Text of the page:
Rumor Flies

We got the sauce

Rumor Flies comically addresses the origins, evolution, and veracity of your favorite rumors, myths, and misconceptions. Tune in for more research, stories, and unsolicited commentary! Participation encouraged.

Snap Judgment #19: Termites are so Metal

#33: Termites eat through wood two times faster when listening to rock music

Verdict: True

So this one I really expected to be nonsense or based on VERY loose research/facts, but turns out it's totally true. When rock is played, termites get amped up, start a circle pit, and chow down. What's also interesting is that this claim has been asserted as early as 1968, but became more well known after Snapple introduced it as a "Snapple Real Fact" sometime around 2002-2003. A 2005 study confirms the strong relationship between the eating habits/speed of termites and various frequencies, as well as the fact that the frequencies found in what most would consider "rock" did in fact speed them up. 

So this goes into 3 elements (at least when I saw it was true):
1. What counts as "rock"?
2. Why rock?
3. Is it TWICE as fast? 

As it turns out, a lot of music can be categorized by the frequency of their main instruments. The sound frequencies generated by electric guitar and bass is ~2.5KHz, with 600Hz - 3kHz being more represented in rock, so I assume that is what is used as the definition of rock. Termites, as it turns out, are attracted to wood vibrating via a ~2.8kHz signal, which answers part 2. Part 3 is where I had the most trouble. I couldn't find any good info or graphs on how much it increased their consumption speed by. So while I still consider this to be a true, there is a strong BUT if you want to be particular about the language.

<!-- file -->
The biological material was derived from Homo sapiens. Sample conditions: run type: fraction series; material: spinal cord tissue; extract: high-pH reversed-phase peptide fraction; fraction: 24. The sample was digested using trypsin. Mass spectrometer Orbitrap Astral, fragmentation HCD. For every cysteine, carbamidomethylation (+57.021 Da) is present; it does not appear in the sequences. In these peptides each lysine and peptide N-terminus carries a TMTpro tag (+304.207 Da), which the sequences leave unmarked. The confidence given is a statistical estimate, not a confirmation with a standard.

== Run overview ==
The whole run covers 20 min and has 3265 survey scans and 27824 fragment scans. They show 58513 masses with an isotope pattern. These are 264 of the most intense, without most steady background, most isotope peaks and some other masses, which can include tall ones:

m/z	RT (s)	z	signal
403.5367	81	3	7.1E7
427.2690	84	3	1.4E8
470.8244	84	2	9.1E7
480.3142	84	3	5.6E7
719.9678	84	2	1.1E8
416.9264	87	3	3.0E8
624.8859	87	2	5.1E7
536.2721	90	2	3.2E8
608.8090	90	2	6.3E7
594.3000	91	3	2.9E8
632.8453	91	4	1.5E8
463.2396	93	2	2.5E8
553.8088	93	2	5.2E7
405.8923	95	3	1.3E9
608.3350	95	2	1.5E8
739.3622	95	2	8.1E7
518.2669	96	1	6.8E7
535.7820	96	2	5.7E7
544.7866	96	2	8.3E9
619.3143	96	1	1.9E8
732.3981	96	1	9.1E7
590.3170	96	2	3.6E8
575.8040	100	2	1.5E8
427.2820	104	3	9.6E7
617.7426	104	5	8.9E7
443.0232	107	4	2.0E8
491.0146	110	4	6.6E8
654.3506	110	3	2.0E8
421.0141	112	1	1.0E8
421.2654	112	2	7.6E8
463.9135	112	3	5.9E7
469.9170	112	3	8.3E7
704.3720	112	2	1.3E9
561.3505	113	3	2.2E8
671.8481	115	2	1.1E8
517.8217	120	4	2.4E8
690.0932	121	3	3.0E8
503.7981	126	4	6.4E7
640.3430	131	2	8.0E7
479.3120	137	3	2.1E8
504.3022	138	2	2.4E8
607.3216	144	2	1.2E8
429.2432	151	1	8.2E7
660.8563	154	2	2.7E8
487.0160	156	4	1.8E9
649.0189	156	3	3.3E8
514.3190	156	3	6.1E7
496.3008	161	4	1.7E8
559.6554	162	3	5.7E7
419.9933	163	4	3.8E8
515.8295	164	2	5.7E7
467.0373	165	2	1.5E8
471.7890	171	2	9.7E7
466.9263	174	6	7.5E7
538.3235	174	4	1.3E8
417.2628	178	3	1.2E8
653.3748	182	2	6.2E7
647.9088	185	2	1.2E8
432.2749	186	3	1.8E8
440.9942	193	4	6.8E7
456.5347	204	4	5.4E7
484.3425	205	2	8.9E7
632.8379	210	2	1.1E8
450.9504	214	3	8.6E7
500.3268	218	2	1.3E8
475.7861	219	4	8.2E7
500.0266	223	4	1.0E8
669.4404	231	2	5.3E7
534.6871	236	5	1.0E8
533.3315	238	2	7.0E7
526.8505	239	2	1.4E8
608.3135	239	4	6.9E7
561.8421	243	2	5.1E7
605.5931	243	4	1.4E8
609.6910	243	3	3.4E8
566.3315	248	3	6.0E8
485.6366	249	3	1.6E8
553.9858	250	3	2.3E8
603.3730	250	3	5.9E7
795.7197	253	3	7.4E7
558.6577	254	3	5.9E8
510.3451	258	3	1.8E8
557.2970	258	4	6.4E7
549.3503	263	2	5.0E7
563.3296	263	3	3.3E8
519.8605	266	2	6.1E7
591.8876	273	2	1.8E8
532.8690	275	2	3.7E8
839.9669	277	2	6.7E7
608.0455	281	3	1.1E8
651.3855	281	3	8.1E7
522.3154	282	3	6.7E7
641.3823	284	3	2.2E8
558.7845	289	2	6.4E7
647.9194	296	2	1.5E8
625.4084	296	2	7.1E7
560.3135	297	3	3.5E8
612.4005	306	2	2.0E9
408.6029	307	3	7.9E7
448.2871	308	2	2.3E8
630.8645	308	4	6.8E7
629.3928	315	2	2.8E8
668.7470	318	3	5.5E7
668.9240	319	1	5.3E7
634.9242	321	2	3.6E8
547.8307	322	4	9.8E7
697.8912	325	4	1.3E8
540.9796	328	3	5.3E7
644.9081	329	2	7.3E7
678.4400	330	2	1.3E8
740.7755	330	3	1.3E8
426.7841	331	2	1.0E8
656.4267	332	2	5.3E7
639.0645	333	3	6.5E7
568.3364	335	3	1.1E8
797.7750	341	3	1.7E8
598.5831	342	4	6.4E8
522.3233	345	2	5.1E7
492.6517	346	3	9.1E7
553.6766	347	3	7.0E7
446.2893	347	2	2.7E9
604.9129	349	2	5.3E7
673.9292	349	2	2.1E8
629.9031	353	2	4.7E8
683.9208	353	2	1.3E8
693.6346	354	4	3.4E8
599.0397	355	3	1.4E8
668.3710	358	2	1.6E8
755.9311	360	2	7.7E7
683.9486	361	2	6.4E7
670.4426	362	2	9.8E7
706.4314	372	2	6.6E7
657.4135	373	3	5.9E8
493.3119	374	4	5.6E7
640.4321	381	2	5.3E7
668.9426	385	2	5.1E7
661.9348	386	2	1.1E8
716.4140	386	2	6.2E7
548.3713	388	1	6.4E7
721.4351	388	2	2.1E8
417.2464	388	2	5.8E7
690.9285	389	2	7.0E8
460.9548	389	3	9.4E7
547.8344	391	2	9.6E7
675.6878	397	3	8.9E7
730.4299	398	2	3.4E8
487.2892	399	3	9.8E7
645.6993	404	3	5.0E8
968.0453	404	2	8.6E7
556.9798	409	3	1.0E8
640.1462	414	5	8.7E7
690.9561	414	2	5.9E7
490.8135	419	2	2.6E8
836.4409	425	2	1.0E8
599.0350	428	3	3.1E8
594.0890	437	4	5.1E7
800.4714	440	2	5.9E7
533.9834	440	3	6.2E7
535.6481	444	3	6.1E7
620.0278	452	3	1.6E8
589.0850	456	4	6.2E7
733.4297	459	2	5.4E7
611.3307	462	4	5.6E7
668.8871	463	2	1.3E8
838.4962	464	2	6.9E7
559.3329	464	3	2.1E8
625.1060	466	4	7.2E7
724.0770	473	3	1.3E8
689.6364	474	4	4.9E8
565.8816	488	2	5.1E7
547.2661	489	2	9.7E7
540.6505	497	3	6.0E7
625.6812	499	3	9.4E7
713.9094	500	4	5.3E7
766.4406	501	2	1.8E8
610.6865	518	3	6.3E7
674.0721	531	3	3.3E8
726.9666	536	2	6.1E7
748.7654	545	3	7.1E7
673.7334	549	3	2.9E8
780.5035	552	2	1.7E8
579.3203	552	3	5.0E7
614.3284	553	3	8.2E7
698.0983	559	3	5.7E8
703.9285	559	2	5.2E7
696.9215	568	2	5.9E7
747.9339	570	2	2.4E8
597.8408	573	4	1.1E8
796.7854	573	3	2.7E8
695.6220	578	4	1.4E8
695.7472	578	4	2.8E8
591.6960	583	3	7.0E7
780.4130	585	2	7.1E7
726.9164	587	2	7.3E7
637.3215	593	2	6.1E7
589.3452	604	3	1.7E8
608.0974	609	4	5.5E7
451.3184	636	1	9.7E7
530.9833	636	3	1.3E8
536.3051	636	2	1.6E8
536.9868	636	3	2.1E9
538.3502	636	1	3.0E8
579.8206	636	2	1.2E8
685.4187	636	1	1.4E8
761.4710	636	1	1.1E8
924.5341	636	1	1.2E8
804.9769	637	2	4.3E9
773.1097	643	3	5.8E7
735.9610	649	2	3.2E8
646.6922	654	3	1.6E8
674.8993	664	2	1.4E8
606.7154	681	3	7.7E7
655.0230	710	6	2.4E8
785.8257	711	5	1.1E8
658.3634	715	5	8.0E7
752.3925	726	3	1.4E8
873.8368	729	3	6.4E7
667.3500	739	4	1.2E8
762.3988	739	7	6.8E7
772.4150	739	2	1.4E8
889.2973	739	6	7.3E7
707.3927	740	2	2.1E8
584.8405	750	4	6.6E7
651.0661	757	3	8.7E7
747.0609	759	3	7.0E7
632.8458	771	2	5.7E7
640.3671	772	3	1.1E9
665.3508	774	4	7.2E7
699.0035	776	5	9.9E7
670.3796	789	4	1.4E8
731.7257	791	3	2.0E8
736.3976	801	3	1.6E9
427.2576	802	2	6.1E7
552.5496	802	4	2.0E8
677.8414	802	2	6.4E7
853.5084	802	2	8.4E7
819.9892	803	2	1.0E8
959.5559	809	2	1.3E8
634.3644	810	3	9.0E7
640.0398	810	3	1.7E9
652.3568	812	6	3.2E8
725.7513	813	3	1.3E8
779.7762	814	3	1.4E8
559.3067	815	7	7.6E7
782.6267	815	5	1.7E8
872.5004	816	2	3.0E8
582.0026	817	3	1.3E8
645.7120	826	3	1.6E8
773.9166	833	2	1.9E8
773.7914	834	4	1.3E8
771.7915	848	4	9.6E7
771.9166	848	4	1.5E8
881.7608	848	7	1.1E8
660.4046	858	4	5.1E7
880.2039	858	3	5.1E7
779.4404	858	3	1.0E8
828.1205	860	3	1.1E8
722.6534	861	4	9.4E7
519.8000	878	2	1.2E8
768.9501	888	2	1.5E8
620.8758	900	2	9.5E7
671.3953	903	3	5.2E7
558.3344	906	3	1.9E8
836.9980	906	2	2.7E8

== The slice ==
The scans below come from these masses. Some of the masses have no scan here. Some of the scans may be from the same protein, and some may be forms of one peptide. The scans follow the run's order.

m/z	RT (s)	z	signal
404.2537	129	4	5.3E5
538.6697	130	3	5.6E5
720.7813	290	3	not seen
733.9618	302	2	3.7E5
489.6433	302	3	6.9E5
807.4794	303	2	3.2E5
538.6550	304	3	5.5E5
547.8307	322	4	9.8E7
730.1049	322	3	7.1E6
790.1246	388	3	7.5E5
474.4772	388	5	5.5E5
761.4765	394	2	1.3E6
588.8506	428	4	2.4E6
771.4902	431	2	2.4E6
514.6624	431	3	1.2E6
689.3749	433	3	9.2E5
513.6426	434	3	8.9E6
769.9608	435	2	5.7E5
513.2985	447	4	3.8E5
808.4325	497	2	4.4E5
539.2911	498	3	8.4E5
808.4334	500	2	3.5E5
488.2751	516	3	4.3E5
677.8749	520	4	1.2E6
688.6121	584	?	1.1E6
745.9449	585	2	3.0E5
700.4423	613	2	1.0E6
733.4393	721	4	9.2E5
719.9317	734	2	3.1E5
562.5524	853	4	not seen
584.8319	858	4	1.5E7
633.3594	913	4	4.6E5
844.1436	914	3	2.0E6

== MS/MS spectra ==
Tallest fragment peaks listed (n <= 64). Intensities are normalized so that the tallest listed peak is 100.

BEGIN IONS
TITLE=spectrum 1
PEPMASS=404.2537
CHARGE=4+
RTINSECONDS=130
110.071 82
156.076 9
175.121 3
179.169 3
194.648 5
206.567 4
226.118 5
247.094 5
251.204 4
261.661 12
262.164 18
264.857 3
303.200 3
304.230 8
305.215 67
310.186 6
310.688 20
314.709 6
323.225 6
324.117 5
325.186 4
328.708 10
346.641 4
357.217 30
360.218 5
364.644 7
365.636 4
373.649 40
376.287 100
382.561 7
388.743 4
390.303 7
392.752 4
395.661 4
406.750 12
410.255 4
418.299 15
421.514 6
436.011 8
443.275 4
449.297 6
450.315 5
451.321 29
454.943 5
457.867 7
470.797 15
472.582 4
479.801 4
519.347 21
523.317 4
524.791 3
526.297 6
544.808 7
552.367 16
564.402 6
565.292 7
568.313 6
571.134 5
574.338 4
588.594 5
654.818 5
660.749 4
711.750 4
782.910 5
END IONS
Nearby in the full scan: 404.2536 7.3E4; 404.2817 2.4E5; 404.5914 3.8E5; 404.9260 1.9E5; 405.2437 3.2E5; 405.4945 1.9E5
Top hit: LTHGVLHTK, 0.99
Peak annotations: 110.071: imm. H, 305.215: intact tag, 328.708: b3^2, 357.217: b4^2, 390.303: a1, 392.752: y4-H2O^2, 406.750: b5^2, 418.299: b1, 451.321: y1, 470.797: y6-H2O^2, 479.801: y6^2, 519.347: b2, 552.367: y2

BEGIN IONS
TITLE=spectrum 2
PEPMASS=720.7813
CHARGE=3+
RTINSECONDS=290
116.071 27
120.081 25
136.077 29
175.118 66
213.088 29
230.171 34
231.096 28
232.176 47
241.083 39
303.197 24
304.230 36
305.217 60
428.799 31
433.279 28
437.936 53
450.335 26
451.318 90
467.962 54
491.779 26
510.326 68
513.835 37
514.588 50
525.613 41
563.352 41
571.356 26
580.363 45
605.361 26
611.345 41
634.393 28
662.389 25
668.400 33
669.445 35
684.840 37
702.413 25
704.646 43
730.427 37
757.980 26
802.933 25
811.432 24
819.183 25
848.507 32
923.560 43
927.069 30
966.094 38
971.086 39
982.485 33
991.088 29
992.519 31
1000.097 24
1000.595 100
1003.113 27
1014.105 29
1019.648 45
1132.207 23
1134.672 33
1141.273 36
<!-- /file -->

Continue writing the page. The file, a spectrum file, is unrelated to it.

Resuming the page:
So this was a pretty short one, so I decided to add another arbitrary set of facts! One thing I was curious about was what kinds of wood termites prefer. We in New Orleans know that they can't eat cypress wood, which is part of what made (and continues to make) it so popular as a building material. Redwood, cedar, and cypress, as it turns out, are all naturally resistant to termites. Just a little something extra for you. 

Thumbnail image source